In this article we seek to examine the causes and consequences of why Ukraine has erupted into a civil war which is torn by identity politics in Crimea. There is one significant factor that must be examined: diplomacy. More specifically, how can diplomacy prove effective in ending the conflict?
Before analysing the diplomatic options, it should be said that there is disparity as to whether the current conflict can be classified as an intrastate war or interstate war. Russia categorically denies the use of its troops in Crimea, but Ukraine alleges that this is not the case. At the very least, we know Russia is supplying the rebels with armaments and supplies. Moreover, regardless of whether Russia is directly involved or fighting a proxy war via the rebels, Putin has effectively shown the impotence of the US, UN and NATO on the world stage. Now, it cannot be assumed this means Putin has all of the highground. Russia has suffered a significant economic hit which has dented the Russian rouble. Yet, it appears that leadership is more of a salient issue in Russian domestic politics over economic prosperity. One must remember that central to Putin’s thinking is his domestic image which is unsurprisingly governed by the projection of power and influence.
Firstly, to the outside liberal world order, Putin has annexed Crimea. Yet, to Putin and indeed within Russian domestic politics the events in Crimea are a reclamation. Given the mass Russian population in the region, Putin can create a plausible narrative fuelled by identity politics, at least for his own domestic storyline.
Secondly and most significantly, NATO’s tendency to veer its reigns ever closer to Ukraine was always going to be doomed to fail. Remember that NATO was supposed to disband alongside the Warsaw Pact, but never fulfilled what was all but a promise. Putin’s much anticipated speech to the UN General Assembly in New York on 28 September reflects this – he expressed his discontent at NATO’s expansionist aims.
During the Clinton years, the US focused on NATO as the prime force for European security. Through the eyes of the Obama Administration, however, the sight is now set towards the Middle East and South East Asia. European security, to America, has long been falling down the list of priorities gradually since the 1990s and Putin saw this coming.
America, who were initially concerned that the European Common Security and Defence Policy (CSDP) was going to rival NATO are now paradoxically worried that the CSDP is too weak to deal with European Security. The CSDP has a fraction of the capability of NATO and any capability it does have has proved to be gridlocked. For instance, the British government has effectively dropped its commitment to the CSDP after the Libyan intervention and national politics are a barrier to any meaningful application of the CSDP.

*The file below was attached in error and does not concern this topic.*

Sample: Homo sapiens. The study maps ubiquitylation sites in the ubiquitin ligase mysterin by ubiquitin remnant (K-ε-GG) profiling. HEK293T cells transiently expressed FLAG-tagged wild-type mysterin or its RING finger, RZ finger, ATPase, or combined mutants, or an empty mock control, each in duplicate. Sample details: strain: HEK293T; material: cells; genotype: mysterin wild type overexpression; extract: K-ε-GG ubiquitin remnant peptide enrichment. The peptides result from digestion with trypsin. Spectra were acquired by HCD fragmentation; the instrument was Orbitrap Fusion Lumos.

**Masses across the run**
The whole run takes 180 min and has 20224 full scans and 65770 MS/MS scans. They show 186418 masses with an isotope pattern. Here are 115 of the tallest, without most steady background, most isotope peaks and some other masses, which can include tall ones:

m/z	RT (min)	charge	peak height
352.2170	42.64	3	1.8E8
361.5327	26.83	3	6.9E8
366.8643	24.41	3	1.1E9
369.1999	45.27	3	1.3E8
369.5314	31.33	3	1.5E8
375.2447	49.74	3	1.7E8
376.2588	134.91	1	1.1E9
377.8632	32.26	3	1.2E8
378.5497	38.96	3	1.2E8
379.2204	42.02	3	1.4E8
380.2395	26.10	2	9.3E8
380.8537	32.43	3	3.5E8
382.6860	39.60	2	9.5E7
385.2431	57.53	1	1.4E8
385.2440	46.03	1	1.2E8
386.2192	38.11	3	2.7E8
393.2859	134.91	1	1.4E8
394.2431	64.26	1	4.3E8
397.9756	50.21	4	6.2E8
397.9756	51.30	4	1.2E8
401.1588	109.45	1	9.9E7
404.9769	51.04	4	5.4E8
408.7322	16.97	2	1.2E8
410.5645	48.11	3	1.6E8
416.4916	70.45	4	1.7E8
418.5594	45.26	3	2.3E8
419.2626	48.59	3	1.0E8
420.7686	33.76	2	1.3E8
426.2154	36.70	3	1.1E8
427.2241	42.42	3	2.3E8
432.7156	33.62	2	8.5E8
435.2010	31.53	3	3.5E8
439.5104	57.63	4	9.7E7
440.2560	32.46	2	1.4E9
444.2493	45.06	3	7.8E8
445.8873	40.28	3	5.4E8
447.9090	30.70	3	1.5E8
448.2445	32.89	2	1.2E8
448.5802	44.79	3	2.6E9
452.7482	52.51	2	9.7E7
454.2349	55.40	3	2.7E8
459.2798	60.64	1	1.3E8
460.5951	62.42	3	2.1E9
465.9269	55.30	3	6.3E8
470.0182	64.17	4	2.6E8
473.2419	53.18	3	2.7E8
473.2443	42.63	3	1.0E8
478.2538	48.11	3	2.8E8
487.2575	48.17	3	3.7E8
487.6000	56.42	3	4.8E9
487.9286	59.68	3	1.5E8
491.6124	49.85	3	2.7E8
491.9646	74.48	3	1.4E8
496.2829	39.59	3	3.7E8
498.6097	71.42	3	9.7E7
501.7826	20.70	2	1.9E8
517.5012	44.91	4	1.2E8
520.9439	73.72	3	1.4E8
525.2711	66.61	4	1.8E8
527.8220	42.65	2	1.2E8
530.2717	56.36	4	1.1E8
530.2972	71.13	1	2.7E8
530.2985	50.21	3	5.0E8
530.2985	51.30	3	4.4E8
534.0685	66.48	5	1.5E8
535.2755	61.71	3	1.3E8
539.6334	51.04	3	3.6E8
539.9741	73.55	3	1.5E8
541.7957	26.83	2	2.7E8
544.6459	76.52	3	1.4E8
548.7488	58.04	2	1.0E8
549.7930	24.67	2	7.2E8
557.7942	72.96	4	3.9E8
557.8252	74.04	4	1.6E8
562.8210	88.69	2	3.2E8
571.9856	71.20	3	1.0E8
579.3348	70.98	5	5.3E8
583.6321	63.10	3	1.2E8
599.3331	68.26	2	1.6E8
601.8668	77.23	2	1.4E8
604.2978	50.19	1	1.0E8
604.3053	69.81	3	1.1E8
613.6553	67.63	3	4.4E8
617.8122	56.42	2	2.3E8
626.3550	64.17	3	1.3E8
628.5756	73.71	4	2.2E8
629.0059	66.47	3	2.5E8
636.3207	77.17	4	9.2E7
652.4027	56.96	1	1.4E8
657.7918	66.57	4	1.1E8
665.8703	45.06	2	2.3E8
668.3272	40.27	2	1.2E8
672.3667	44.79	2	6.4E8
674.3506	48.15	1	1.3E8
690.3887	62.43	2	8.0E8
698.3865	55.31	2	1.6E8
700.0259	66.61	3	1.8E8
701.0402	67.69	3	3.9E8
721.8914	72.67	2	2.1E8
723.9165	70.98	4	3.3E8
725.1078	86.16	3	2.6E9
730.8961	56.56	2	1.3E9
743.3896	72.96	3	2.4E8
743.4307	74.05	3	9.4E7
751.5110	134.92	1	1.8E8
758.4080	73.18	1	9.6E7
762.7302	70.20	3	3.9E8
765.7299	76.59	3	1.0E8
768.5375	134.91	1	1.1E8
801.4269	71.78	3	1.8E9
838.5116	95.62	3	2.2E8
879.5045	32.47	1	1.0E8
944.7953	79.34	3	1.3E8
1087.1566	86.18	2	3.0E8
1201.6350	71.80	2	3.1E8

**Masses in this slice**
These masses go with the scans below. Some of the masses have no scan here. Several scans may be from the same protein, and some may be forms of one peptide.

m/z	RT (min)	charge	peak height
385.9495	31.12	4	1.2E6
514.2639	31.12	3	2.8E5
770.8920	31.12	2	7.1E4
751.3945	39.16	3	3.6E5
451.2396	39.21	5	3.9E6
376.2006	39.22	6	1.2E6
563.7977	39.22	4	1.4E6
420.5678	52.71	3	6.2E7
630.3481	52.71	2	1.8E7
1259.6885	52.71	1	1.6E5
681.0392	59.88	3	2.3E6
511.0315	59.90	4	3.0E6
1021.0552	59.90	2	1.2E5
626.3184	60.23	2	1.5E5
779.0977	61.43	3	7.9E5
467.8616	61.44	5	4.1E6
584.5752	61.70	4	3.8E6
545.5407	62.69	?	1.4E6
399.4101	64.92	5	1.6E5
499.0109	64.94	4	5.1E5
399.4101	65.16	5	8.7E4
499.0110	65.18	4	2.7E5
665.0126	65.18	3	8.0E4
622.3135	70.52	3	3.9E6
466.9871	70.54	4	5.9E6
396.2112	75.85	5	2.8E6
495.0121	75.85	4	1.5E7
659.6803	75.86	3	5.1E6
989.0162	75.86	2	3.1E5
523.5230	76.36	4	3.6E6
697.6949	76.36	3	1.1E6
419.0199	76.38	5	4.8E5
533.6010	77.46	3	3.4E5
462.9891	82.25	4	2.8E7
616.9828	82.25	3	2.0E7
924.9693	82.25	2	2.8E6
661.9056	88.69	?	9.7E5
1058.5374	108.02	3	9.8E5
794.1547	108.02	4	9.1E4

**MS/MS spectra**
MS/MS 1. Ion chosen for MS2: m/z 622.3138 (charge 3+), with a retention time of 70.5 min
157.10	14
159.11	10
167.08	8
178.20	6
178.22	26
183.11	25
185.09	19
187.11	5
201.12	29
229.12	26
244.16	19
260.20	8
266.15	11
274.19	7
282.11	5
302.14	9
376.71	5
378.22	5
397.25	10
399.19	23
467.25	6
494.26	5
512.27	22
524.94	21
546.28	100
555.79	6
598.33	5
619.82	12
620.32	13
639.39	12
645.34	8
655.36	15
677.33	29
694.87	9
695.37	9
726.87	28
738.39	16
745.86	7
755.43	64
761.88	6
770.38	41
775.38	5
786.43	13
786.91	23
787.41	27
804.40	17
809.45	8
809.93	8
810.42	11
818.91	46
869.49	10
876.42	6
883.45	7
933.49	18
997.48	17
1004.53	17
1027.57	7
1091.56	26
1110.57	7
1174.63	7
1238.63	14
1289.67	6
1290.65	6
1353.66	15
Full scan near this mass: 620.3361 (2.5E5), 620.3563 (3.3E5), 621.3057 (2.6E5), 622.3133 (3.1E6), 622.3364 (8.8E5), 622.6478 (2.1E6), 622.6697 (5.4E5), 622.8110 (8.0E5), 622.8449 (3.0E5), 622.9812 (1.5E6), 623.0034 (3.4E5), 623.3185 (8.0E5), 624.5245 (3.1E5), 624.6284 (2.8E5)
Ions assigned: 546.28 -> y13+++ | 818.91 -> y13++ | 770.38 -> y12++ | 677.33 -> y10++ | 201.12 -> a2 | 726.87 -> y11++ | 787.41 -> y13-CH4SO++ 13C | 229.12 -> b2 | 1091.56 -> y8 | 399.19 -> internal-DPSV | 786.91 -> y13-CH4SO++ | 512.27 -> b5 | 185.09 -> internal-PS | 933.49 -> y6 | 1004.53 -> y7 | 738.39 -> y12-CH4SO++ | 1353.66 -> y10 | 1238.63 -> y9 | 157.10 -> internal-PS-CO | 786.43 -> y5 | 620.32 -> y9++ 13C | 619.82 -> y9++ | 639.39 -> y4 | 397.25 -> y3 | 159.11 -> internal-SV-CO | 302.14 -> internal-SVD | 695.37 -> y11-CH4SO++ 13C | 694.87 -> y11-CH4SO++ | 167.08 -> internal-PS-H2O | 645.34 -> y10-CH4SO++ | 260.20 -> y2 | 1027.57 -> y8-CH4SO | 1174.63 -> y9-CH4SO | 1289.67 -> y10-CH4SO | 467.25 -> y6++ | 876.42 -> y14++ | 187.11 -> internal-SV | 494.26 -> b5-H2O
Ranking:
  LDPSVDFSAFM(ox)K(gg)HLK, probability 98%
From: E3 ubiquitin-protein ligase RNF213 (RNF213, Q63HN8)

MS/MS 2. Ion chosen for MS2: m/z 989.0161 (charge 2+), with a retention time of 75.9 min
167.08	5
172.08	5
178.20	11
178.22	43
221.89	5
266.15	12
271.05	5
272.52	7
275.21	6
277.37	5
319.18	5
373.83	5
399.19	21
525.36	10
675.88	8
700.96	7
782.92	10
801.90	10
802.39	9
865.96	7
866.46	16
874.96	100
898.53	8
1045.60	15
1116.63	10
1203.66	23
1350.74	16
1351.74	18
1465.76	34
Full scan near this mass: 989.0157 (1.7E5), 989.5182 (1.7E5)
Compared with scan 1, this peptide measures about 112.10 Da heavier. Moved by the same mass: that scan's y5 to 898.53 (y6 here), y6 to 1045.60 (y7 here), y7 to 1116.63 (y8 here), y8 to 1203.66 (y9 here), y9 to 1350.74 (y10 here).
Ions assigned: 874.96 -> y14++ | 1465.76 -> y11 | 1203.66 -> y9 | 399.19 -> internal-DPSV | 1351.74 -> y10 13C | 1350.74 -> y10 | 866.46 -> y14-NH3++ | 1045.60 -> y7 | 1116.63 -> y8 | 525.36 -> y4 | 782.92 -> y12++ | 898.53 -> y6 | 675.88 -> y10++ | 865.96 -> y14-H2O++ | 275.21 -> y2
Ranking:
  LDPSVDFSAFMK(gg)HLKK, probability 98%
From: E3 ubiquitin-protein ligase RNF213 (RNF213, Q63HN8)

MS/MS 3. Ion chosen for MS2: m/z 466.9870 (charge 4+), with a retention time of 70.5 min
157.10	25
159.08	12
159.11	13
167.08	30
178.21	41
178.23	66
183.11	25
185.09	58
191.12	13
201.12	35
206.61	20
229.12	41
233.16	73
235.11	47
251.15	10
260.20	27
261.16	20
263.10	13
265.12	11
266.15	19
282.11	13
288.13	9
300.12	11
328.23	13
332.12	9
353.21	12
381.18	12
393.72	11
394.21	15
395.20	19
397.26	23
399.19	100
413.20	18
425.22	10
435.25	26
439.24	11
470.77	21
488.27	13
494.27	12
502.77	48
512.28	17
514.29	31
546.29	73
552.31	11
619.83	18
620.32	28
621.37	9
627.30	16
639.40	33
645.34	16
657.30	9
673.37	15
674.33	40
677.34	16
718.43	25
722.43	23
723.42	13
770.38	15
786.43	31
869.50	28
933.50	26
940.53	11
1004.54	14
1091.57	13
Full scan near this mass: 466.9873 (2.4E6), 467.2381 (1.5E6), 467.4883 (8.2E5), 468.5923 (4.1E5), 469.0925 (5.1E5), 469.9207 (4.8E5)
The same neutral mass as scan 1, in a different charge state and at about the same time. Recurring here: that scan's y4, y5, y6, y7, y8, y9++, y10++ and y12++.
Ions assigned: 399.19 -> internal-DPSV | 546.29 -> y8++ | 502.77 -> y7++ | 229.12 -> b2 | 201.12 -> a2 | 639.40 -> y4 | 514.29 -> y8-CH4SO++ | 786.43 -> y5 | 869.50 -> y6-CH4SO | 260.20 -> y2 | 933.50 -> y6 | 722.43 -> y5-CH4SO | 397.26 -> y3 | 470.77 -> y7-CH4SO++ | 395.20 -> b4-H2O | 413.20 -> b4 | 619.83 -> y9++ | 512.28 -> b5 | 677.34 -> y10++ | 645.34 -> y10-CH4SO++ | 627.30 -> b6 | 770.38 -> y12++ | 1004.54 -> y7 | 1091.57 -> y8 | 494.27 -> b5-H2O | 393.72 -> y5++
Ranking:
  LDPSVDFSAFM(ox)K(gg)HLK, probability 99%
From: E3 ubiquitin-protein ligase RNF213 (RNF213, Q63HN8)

Therefore, only one other option can prove effective: diplomacy.
The diplomatic effort, so far, has been following the paradigm of rational choice theory. In other words, it has been an approach of business-as-usual. In terms of a solution, Professor Corneliu Bjola of Oxford University argues that using previous precedents, routines, customs and conventions to form a diplomatic response is to fundamentally misunderstand and miscalculate the crisis. In turn, this then leads to a failure of policy – for which we are seeing in Ukraine. In order to solve the Ukrainian crisis diplomacy cannot simply be confined to the old structure of rational choice theory.
The self-effacing bureaucrat model of diplomacy, which dominates our international institutions, has proved meaningless and the foreign-policy shaper model would be far too imposing on Putin to prove effective. What could work is the two-level negotiator model, which recognises the split duty of a diplomat – serving as an international actor on one level, but also as accountable to their own domestic constituencies on the other level. The constraints of a diplomat are still present – they must recognise their domestic mood in combination with international objective and form an equilibrium between the two. But by allowing power and options to be distributed between Putin and whoever this diplomat or collective team of diplomats may be, a positive-sum result, in which both parties can be satisfied by the domestic implications, is possible. Remember, power is everything to Putin and his domestic politics takes priority over his international objectives. A two-level negotiator who can accept the Putin’s domestic politics will prove effective.
America does not want to engage militarily in Ukraine. Putin knows America and the West do not want to intervene. That rules the military option out. Economic sanctions have proved somewhat effective, but it is clear they were a test to hinder Putin’s domestic support. No such hindrance has occurred. Therefore, diplomacy is the only option left. Without a diplomatic effort of a two-level negotiator, who can understand how Russian domestic politics is the central factor for Putin, there will be no progress.
It is only when an agent of change who can adopt this model comes onto the negotiating table that the possibility of peace and stability in Crimea can be realistic.